A league of their own
The World Anti-Doping Agency (WADA) removed cannabidiol from its 2018 list of banned substances. The agency oversees the World Anti-Doping Code, which is used by over 600 sports organizations. Following the shift from WADA, the governing bodies that oversee sports such as golf, tennis, rugby and ultimate fighting have moved to allow their
active athletes to use CBD.
However, most sports have developed their own policies.
Major League Baseball announced that it would remove cannabis from its list of “drugs of abuse,” and treat cannabis consumption more like that of alcohol.
Under the NFL’s new collective bargaining agreement, players who test positive for marijuana will no longer be suspended. Testing will be limited to the first two weeks of training camp instead of from April to August.
The National Hockey League does include cannabis for testing among “drugs of abuse.” However, players won't be punished if they test positive.
In the NBA, players are tested randomly for cannabis use four times during the regular season. The first positive sends a player to treatment, the second fines them $25,000, the third suspends them for five games, and each positive thereafter suspends them for five more. Players typically aren't paid while on suspension, so that could amount to a de facto fine of hundreds of thousands of dollars in many cases.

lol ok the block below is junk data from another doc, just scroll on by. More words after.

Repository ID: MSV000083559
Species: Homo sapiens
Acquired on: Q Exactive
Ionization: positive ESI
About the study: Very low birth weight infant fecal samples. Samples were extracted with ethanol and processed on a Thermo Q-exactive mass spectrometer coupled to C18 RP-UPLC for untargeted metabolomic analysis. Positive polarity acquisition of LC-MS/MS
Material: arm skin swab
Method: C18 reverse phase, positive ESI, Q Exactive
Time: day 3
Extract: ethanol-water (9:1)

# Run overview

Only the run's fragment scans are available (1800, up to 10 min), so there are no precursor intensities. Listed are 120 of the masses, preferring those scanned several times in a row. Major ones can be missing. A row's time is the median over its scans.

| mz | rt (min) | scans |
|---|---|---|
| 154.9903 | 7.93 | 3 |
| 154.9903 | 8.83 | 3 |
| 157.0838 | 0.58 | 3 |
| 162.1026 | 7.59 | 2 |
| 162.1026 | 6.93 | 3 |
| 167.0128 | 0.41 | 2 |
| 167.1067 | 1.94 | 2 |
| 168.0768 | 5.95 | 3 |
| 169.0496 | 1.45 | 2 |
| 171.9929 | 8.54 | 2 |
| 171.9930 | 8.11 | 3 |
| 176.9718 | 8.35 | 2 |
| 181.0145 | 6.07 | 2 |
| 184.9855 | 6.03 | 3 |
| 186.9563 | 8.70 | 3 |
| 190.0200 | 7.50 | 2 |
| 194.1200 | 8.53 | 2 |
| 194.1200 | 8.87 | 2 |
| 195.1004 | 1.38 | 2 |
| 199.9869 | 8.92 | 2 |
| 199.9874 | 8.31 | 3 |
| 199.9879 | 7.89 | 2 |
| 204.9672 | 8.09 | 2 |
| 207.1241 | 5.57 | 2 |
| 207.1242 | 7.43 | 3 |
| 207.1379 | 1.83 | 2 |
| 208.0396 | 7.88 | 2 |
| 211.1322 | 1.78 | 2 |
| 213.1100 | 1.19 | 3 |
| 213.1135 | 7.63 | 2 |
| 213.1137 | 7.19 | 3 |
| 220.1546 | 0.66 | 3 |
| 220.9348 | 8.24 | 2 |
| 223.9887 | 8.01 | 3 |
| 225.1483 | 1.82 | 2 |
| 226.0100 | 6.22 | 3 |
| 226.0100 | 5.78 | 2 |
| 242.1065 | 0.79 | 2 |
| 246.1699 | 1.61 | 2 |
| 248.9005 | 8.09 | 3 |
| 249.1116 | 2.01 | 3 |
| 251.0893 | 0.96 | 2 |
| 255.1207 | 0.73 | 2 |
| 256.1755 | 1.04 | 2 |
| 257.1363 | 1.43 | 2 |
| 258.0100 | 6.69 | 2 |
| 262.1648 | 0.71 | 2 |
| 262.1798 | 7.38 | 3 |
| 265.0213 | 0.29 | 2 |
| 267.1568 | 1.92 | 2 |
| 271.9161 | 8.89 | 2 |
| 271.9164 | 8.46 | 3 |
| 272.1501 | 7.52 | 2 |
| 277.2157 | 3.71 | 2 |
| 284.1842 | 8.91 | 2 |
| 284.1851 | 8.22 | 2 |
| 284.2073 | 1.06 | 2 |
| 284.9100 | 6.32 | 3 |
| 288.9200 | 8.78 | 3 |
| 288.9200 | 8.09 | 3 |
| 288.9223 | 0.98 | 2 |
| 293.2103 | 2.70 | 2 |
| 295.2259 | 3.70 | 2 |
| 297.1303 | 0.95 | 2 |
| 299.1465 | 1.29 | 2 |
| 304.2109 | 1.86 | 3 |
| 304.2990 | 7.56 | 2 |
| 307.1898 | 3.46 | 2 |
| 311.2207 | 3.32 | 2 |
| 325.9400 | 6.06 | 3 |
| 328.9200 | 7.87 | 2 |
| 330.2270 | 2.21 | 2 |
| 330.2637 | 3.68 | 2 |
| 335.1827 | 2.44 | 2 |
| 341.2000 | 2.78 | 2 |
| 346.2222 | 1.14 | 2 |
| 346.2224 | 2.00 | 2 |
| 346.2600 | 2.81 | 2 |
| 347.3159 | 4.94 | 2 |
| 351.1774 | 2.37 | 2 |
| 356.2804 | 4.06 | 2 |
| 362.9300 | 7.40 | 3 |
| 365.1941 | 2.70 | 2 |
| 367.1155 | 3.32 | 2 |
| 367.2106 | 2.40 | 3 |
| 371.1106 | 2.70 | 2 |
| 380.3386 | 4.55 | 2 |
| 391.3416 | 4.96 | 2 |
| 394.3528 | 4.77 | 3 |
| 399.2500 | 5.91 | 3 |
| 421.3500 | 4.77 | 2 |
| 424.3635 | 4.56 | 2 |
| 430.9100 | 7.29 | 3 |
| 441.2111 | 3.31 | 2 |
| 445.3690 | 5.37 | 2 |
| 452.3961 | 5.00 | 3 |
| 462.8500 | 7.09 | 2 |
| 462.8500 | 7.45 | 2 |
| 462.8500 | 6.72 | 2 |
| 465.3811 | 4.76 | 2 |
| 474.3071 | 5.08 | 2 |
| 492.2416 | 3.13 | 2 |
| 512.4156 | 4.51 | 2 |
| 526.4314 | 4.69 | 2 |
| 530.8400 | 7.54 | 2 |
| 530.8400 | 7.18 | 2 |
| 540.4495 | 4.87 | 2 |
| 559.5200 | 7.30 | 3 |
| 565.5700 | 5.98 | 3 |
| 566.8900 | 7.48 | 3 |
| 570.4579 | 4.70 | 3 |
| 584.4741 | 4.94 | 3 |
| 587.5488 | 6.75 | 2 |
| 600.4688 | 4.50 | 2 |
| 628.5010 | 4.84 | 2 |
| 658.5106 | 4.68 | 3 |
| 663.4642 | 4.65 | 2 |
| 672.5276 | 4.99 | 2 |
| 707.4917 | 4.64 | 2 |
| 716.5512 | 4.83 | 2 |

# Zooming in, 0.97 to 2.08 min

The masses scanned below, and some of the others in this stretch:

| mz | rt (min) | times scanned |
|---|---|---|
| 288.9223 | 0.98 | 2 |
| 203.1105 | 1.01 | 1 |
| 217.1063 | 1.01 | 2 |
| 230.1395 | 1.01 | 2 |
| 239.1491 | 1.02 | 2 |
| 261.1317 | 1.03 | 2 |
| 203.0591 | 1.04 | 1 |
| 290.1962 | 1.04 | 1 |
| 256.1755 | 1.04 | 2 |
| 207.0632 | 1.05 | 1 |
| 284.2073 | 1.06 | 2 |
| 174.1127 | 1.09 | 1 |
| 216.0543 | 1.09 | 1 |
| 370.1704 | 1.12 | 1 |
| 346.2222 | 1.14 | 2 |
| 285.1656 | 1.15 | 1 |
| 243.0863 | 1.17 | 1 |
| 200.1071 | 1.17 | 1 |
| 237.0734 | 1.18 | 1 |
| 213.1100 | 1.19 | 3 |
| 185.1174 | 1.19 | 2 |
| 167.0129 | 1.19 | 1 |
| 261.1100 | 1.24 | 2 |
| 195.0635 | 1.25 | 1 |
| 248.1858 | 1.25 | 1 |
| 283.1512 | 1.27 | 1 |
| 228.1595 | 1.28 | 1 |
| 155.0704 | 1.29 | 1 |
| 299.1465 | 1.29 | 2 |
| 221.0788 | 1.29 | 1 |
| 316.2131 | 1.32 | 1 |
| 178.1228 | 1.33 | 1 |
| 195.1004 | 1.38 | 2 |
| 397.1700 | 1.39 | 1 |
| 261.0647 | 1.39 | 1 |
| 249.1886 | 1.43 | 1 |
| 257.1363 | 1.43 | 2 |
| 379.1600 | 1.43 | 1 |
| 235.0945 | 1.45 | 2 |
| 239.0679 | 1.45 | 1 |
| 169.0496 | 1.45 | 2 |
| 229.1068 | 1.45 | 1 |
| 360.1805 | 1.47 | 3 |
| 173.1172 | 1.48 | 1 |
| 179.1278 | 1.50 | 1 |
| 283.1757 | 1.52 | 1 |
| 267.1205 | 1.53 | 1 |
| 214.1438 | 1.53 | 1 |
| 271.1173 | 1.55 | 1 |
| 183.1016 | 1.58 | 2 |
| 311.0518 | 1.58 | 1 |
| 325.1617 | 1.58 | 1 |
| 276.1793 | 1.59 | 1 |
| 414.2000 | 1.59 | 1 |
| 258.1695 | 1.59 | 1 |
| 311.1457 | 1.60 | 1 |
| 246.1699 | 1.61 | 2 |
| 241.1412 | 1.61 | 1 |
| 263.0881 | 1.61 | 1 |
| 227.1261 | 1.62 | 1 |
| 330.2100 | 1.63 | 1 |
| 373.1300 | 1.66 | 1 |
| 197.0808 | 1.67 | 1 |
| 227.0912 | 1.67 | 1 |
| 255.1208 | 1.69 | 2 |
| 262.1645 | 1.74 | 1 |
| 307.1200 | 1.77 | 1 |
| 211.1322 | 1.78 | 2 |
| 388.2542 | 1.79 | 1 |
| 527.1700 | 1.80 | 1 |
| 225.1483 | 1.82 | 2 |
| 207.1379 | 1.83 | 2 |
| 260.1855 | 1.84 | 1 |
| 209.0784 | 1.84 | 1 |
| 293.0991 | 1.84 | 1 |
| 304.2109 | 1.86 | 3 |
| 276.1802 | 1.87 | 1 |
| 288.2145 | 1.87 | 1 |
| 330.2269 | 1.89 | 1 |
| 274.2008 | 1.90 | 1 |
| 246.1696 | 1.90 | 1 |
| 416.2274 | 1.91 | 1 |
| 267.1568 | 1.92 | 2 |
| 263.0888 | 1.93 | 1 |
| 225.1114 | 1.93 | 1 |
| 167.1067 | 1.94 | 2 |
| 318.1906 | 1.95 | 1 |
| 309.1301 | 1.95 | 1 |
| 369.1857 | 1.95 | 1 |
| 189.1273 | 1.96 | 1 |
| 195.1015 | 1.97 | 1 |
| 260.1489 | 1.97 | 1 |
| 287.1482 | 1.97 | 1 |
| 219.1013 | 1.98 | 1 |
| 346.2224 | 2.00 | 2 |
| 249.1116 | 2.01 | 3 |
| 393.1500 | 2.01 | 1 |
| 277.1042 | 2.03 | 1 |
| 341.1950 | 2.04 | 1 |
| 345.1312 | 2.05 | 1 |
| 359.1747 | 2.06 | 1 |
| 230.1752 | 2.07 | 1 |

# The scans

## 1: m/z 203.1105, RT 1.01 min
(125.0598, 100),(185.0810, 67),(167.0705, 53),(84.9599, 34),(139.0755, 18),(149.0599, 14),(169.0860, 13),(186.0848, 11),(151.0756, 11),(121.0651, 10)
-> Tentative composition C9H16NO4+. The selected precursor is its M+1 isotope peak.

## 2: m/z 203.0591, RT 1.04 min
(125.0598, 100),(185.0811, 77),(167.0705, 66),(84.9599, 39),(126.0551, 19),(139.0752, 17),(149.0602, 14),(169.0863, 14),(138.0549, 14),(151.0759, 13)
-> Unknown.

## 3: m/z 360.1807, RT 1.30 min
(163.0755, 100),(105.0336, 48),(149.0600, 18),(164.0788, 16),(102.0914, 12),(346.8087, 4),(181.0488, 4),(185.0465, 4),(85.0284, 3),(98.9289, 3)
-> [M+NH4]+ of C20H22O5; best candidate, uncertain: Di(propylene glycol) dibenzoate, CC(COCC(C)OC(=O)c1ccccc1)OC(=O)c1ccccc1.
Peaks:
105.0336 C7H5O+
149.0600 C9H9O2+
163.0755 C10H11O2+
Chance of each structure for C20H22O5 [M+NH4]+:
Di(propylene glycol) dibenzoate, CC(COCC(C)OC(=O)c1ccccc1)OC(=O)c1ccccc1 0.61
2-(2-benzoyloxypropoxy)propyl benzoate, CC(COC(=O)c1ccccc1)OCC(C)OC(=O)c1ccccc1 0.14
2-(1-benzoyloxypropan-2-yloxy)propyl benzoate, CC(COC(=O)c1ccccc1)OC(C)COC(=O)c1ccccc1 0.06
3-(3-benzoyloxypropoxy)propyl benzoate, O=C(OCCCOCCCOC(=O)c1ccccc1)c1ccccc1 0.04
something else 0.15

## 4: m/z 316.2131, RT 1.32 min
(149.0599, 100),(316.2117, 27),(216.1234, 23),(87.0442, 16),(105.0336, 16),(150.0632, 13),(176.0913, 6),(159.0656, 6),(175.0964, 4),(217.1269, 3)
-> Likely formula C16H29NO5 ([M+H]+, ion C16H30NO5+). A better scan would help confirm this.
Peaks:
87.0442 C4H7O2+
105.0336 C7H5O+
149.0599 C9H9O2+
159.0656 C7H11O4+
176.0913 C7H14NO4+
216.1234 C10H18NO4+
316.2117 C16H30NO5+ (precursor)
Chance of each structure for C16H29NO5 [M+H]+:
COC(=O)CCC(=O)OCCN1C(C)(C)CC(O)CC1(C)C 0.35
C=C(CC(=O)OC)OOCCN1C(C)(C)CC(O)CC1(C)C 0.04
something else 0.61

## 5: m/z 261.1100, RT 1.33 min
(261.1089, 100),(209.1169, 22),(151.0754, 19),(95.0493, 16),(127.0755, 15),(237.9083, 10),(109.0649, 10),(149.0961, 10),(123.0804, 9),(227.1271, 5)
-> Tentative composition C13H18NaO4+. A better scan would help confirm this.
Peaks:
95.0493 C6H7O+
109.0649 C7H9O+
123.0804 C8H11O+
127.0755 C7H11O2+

“So we have a situation where FDA’s position is it's a ‘no-no’ and yet you can walk into a mom-and-pop vitamin store almost anywhere and buy a bottle of a CBD product. So there's this disconnect between what FDA’s position is and this exploding market. And at this point the question is, can you put that genie back in the bottle? Because it's everywhere. It's everywhere,” said Collins, who also serves as legal counsel to the International Society of Sports Nutrition (ISSN).
Despite it being everywhere, CBD has uncertain regulatory standing. Hemp cannot legally contain more than 0.3% THC. Tetrahydrocannabinol (THC), the principal psychoactive constituent of cannabis is a schedule 1 controlled substance classified by the DEA. Anything more than 0.3% is considered marijuana — a version of cannabis which remains illegal under federal law. And according to FDA CBD still cannot legally be marketed as a dietary supplement or food ingredient.
Another point of confusion is there is no standardized dosage.
“THC is the psychoactive cannabinoid that is in marijuana. So the question becomes, can CBD result in a positive drug test?” asked Collins.
Nelson, who is also an adjunct professor and a member of the American College of Sports Medicine, said “It's all across the board. I mean I've had some athletes who are just super afraid of testing positive for anything, even if they can find a good company that has COA (certificate of analysis) data."